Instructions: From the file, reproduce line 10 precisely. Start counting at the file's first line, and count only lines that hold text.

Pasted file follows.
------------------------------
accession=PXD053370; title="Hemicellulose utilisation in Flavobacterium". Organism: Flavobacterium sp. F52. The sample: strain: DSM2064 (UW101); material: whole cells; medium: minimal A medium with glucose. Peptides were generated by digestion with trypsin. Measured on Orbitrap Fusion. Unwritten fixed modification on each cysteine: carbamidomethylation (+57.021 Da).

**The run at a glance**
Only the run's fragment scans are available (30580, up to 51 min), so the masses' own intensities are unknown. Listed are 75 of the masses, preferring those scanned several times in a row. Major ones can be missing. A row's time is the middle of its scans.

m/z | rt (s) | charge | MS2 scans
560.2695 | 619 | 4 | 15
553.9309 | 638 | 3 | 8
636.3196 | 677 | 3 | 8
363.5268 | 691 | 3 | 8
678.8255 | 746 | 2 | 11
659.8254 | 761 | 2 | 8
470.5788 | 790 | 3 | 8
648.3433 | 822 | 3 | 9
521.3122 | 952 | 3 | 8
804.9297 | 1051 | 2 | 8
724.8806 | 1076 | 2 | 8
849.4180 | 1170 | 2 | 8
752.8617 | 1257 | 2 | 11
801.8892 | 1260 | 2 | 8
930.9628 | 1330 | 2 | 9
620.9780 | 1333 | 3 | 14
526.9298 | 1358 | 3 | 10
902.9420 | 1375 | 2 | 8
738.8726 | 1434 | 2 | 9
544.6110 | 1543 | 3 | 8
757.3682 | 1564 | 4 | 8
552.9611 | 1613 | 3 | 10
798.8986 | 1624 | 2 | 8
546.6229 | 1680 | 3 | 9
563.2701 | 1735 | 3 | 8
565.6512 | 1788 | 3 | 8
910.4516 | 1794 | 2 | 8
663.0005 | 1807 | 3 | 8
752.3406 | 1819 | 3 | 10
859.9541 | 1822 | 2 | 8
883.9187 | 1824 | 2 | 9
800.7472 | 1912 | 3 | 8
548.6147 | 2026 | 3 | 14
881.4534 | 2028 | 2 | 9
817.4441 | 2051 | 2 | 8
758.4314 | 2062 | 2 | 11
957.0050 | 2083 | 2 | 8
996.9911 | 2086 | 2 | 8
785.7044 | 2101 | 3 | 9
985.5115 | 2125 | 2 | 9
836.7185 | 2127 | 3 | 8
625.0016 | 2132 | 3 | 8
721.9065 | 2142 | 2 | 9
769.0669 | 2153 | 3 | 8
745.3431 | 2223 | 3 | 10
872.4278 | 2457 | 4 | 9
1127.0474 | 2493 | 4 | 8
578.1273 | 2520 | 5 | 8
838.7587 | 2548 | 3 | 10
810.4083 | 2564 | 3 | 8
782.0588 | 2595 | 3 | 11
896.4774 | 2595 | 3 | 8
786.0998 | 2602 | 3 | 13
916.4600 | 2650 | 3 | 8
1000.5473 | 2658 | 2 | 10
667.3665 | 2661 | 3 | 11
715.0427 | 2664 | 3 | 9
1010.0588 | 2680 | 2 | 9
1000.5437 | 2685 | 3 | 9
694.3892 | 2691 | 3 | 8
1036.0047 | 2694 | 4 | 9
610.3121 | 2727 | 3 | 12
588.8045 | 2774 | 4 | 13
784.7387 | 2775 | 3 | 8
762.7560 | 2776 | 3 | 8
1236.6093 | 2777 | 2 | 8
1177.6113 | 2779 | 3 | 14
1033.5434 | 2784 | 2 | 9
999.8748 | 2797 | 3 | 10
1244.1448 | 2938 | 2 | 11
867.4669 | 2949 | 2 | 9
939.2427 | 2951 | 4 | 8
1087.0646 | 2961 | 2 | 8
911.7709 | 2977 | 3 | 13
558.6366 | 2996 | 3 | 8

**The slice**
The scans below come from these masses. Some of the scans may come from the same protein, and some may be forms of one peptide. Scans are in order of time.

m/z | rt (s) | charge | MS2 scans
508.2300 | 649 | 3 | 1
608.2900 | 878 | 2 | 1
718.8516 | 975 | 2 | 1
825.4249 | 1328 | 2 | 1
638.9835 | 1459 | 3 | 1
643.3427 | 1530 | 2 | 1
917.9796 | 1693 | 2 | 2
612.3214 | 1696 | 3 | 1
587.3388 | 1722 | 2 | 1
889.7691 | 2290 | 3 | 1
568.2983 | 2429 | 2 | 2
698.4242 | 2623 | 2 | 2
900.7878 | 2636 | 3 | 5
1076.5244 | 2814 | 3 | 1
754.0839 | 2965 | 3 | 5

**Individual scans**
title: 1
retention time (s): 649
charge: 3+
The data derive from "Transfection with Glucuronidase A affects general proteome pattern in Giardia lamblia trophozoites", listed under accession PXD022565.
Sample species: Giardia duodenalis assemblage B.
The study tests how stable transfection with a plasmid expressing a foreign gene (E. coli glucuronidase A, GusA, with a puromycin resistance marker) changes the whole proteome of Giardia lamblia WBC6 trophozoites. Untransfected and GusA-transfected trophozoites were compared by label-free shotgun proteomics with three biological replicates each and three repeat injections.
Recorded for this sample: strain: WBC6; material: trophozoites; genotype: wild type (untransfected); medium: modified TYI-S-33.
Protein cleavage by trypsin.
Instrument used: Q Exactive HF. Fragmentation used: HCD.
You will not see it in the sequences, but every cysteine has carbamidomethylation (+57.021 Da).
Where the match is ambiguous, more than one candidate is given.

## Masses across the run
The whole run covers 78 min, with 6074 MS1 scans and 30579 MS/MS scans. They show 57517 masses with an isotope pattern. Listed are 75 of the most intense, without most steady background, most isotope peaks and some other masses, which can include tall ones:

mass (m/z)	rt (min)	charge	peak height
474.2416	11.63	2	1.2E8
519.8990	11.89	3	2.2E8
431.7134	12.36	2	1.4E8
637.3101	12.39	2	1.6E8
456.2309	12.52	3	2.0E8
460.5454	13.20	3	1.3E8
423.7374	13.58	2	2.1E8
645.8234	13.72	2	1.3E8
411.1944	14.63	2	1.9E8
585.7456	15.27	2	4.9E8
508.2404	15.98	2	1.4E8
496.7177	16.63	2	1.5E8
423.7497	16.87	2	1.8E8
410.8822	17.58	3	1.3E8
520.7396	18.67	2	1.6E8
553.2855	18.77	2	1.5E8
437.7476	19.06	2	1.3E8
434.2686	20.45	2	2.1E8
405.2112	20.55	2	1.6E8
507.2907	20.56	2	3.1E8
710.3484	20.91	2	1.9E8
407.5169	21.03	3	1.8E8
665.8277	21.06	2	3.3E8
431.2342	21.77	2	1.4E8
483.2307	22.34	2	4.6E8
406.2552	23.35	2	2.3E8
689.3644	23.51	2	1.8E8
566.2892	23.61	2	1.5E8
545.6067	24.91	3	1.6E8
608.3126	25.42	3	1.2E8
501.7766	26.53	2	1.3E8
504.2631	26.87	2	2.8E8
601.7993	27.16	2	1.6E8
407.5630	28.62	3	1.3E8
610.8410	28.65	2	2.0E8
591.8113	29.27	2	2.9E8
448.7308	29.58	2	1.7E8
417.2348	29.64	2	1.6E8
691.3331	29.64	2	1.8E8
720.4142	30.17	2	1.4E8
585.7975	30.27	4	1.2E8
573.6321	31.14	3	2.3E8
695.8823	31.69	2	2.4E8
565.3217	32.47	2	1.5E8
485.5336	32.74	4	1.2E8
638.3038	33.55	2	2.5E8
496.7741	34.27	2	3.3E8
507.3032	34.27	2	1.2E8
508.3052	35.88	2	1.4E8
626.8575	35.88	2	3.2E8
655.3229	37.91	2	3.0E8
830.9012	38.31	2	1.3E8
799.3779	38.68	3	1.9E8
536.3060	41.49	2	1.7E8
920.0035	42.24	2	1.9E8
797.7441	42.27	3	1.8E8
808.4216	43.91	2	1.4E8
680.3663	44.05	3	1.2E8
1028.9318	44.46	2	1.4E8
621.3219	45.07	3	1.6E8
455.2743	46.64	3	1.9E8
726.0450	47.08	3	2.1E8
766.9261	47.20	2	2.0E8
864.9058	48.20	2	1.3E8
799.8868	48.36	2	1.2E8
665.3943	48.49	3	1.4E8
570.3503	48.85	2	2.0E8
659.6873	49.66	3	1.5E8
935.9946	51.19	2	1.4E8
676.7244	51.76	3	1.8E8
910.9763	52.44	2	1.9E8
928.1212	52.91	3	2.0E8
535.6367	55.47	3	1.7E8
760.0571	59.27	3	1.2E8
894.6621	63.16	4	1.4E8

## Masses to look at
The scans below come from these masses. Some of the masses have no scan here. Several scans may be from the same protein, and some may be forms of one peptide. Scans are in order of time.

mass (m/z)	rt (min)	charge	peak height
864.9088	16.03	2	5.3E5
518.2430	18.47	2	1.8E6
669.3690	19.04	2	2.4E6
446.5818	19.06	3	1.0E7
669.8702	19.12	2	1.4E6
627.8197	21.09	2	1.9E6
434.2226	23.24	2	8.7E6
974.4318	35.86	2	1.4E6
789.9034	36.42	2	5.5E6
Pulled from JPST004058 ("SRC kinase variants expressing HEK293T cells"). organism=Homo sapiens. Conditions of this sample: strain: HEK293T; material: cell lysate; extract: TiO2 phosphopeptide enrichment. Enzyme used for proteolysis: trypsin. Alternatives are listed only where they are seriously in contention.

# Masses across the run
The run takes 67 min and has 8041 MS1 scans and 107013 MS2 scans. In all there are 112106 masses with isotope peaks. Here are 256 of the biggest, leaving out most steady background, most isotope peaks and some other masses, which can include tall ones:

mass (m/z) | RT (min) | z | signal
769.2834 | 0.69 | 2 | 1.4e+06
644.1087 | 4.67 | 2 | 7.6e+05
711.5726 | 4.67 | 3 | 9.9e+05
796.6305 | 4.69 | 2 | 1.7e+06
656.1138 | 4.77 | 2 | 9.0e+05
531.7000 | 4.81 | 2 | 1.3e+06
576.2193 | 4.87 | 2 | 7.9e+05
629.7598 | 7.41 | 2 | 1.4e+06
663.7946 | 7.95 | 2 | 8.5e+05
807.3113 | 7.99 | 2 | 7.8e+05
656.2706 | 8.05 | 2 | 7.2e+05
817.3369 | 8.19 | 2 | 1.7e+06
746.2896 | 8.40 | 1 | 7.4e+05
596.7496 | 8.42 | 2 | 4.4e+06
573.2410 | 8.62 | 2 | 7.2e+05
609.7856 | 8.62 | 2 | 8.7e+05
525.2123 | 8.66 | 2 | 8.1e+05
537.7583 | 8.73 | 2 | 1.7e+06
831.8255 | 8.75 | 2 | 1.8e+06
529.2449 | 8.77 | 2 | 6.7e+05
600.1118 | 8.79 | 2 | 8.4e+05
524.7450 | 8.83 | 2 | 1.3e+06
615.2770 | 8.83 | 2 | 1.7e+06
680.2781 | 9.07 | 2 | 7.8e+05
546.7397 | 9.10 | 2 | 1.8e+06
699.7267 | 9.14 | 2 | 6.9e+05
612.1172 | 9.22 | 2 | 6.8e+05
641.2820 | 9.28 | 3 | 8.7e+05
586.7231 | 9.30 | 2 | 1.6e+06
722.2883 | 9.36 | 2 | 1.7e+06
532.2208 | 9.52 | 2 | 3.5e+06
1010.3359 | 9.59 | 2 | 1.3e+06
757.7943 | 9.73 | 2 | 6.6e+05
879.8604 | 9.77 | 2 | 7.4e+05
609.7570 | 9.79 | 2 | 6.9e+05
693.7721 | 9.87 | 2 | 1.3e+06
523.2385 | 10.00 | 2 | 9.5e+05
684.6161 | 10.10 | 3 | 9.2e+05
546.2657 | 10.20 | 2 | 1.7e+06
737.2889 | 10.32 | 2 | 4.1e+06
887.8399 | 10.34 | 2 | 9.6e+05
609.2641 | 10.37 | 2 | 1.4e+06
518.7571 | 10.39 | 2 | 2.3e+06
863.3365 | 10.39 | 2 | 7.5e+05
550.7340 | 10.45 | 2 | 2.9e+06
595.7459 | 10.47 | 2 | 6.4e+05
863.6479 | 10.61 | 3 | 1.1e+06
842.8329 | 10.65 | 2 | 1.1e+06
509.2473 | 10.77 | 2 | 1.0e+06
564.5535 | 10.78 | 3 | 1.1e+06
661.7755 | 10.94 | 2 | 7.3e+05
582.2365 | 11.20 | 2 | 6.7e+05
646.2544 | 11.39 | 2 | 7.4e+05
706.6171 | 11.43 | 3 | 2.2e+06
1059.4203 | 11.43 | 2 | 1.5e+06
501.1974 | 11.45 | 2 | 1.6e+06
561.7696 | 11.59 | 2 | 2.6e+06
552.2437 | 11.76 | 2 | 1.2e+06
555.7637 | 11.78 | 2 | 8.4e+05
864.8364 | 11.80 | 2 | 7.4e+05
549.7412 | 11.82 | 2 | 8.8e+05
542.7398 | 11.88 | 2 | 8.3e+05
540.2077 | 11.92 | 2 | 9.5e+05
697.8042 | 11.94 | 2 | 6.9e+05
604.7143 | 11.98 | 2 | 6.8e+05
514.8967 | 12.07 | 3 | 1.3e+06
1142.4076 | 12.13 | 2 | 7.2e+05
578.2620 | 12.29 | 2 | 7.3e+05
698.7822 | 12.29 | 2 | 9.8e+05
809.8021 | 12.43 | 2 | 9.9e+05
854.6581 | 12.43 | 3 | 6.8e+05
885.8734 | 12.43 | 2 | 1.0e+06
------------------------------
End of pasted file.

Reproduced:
659.8254 | 761 | 2 | 8